• ORSWOT CRDT implementation with the concept of asynchronous 'sources'.

Datacake Node

The core membership system used within Datacake.

This system allows you to build cluster extensions on top of this core functionality giving you access to
the live membership watchers, node selectors, cluster clock, etc...

A good example of this is the datacake-eventual-consistency crate, it simply implements the ClusterExtension crate
which lets it be added at runtime without issue.


Zero-copy RPC framework which allows for runtime adding and removing of services.

  • Changeable node selector used for picking nodes out of a live membership to handle tasks.
  • Pre-built data-center-aware node selector for prioritization of nodes in other availability zones.
  • The distributed clock is used for keeping an effective wall clock that respects causality.
Basic example:

To get started we'll begin by creating our cluster:

Creating an extension:

Creating a cluster extension is really simple, it's one trait and it can do just about anything:

Datacake RPC

This came about due to some limitations with tonic which we were previously using as our RPC system. The primary issue is that we cannot add and remove services at runtime once the server has been started, which the datacake-node package requires to function in order to provide the entire cluster extension system.

While producing this framework the idea was along the lines of wanting to give it a familiar actor-like feel using the trait system, and also support any types which support rkyv since it's our primary binary (de)serialization framework. All of this while using the same underlying hyper http/2 system as tonic so performance should be about the same IO-wise.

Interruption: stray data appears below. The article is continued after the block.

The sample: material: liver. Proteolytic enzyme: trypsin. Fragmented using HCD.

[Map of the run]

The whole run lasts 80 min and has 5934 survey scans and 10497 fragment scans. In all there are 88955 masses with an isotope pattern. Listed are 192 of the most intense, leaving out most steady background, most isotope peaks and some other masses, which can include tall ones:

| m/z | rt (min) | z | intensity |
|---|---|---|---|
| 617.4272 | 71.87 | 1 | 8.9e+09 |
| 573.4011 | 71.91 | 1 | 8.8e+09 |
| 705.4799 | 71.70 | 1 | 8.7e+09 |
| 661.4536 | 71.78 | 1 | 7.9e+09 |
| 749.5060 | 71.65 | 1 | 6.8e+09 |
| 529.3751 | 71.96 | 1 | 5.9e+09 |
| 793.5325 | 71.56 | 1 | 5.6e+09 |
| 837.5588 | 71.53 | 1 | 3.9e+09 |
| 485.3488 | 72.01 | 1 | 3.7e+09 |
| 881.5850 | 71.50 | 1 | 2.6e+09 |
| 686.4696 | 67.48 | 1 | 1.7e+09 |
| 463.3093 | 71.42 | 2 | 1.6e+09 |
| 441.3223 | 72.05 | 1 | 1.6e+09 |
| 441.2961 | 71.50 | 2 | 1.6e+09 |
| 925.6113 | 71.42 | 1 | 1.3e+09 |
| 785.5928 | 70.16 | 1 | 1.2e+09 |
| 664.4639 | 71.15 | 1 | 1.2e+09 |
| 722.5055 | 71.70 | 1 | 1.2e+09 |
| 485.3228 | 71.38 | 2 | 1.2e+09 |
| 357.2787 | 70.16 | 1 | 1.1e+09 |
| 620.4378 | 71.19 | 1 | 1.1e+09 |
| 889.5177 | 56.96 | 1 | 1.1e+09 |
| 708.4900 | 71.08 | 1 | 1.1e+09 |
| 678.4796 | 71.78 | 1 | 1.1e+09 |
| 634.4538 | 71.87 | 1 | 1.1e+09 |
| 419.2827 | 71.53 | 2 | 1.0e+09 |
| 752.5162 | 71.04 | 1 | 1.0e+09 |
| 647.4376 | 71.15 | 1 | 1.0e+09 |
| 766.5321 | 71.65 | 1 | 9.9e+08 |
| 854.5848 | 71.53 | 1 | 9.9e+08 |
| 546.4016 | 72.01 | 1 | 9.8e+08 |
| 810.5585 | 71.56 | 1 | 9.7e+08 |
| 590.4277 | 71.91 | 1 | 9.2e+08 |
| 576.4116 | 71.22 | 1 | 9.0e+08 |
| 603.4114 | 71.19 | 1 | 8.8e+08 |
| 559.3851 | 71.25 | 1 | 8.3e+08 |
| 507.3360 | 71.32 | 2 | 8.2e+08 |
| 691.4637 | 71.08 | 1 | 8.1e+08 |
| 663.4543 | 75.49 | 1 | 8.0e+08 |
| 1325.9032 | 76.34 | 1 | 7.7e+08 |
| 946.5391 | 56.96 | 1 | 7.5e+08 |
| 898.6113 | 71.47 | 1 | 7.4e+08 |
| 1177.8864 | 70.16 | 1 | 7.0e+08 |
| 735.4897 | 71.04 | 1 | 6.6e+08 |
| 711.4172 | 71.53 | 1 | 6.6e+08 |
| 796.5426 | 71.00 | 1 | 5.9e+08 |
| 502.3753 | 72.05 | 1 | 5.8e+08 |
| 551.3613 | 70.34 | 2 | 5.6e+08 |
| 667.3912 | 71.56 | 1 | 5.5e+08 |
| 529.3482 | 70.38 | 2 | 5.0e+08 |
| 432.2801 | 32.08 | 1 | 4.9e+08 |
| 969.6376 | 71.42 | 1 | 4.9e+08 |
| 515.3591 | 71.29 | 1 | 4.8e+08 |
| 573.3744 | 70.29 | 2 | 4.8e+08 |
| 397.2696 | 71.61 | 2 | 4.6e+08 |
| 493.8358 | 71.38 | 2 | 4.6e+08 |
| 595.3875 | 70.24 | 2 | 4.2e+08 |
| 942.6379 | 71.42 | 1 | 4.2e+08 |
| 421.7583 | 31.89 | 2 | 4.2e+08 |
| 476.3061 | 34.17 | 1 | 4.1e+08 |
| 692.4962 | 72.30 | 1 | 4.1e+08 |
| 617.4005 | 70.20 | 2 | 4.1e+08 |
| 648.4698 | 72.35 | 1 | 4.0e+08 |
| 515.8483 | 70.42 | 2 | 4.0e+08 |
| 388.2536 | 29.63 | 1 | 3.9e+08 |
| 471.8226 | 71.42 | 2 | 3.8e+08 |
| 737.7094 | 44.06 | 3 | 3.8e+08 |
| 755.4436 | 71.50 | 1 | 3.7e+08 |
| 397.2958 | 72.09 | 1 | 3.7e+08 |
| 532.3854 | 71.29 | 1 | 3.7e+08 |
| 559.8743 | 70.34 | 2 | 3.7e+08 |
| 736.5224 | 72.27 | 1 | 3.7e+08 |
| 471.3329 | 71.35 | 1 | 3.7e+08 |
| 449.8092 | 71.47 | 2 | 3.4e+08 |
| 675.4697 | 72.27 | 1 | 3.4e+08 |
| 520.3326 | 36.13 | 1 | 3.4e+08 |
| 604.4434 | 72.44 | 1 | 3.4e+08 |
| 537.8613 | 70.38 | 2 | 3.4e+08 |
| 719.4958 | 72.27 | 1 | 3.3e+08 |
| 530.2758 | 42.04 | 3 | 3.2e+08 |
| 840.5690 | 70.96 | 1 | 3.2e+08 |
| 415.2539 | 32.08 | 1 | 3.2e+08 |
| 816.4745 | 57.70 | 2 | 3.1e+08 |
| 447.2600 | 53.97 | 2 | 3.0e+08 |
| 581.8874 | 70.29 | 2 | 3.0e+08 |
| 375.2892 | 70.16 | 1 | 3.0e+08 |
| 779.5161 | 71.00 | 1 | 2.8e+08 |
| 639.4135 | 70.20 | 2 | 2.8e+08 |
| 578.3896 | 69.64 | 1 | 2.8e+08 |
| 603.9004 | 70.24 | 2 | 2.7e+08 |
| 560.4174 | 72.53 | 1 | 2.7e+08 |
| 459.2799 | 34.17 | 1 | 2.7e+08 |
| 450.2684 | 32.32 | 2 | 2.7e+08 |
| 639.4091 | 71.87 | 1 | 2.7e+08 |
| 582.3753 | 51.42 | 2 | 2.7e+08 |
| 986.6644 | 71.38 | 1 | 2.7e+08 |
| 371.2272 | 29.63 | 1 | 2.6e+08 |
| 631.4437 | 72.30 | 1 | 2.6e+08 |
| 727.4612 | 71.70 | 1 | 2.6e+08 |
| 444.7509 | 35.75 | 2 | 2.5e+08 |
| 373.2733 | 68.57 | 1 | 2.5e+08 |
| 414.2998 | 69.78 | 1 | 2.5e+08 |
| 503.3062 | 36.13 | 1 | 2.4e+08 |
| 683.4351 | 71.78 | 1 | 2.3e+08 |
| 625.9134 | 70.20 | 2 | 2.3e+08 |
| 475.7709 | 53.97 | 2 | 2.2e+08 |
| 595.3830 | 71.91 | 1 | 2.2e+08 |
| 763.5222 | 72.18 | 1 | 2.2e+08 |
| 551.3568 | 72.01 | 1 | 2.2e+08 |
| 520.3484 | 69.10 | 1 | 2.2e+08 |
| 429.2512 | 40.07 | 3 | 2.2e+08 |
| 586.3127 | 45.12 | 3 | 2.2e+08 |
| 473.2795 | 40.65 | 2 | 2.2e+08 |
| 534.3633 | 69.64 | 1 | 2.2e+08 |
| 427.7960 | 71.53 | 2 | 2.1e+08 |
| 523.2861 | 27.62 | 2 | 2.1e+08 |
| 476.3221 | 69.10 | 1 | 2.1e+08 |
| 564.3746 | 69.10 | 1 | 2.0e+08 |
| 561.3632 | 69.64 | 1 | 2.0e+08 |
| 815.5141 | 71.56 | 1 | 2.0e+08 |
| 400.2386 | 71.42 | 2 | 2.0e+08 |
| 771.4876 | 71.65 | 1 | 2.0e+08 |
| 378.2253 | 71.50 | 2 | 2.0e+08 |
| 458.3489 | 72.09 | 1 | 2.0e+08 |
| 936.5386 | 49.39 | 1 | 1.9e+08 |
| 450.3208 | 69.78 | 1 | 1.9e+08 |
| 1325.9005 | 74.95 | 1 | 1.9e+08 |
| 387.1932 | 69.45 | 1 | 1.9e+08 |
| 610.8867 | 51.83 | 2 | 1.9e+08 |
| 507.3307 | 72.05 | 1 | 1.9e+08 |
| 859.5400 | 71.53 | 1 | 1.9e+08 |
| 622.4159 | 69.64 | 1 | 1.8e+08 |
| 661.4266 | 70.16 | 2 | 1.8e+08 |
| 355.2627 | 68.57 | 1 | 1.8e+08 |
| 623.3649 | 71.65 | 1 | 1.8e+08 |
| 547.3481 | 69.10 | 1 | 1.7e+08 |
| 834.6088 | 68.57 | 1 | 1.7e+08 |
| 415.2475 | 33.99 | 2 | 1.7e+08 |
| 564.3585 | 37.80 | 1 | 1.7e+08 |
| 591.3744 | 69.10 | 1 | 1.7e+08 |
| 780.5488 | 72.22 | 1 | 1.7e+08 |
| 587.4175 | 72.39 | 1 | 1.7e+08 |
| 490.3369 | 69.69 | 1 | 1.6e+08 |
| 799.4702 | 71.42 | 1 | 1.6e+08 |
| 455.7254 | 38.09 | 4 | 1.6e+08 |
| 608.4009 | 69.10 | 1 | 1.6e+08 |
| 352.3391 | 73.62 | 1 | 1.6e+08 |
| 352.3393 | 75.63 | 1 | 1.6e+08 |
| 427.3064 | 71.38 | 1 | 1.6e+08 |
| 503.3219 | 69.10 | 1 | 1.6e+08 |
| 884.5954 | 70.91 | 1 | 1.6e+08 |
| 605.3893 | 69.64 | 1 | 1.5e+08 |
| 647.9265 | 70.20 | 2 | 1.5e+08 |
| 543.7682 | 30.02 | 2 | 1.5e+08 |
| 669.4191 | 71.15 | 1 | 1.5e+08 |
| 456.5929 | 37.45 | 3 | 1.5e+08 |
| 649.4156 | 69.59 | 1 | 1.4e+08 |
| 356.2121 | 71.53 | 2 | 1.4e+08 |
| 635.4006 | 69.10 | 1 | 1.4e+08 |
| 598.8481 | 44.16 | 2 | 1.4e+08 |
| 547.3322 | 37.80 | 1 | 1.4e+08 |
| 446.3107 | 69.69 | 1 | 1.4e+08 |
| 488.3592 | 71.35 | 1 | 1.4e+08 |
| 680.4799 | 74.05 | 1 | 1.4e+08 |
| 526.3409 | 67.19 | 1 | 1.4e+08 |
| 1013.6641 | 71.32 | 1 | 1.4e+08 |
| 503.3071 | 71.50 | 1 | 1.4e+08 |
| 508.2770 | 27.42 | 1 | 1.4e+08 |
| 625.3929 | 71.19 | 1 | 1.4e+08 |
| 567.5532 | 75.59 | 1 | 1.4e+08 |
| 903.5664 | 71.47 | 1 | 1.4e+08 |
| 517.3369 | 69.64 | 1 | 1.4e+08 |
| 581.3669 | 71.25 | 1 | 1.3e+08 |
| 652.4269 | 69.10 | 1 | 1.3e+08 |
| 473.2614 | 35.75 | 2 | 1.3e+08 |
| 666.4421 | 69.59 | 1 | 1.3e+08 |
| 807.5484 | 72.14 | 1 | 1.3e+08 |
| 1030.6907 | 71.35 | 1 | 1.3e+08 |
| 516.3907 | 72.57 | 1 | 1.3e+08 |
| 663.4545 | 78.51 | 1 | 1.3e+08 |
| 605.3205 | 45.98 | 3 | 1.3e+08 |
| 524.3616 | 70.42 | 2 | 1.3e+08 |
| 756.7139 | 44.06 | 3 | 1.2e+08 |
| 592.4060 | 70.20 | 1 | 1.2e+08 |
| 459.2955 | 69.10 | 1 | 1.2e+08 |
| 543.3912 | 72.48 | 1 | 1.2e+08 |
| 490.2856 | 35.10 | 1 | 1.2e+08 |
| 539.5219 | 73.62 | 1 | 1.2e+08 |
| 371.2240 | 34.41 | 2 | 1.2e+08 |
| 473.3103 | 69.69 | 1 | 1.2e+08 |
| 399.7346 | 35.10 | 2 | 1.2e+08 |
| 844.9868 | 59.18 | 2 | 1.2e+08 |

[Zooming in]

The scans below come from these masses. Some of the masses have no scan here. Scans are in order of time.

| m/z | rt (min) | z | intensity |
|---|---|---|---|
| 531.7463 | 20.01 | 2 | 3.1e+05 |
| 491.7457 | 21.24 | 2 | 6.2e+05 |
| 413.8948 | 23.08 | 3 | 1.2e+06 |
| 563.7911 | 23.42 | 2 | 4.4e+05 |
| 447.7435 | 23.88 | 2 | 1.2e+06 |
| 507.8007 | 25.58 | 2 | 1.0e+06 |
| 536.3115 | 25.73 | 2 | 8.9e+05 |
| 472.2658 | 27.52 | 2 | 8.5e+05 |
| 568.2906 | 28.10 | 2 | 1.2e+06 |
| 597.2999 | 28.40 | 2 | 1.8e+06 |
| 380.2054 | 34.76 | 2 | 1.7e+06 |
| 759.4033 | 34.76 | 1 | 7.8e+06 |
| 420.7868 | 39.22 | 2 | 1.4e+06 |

As a side effect of this, we get the incredible performance of rkyv and can support zero-copy deserialization of the messages in the form of the DataView type.

Here's a basic demo:

Datacake Eventual Consistency

This was formerly known as datacake-cluster (traces remain on but has been renamed since the goal of Datacake changed from just being an embeddable store to being a distributed toolkit.

This provides you with an embeddable store that replicates data in an eventually consistent manner, built upon all over the previously mentioned crates it handles everything for you except the storage which you provide to it in the form of a single generic trait =D

  • Cheap keyspaces, each keyspace can be operated concurrently, and it has the cost of a few Tokio tasks.
  • Efficient IO, the system under working conditions only requires one round trip to nodes for syncing data.
  • Adjustable consistency levels for controlling the state.
  • Data center-aware replication prioritization, the system uses datacake-nodes 's node selector (which by default is data center aware) allows the service to prioritize replicating the data to nodes outside of its own availability zone, this can be really useful if you have a large number of nodes some of which are located in the same data center/zone.

Datacake SQLite

This is the final crate that is currently developed, it implements the core storage trait required by the eventually consistent store.

It doesn't cover every requirement, but it does offer a reliable option for persisting state for testing or smaller workloads. If you're planning to use this for larger amounts of data then you may want to implement the trait yourself to better fit your needs.

Contributing 🔧

Datacake so far has been a solo adventure more or less, and it's taken a long time to learn how to implement these things and test them. It would be awesome to have some more contributors help out and turn Datacake into the go-to distributed systems library.

Current Plans:
  • Writing more tests, particularly around the eventually consistent store.
  • Investigate adding turmoil to tests for validating IO failures.
  • System benchmarks.
  • CASPaxos support (longer term)
  • Multi-Raft support (very long-term)

Like what's going on here? Considering starting the project on GitHub 🌟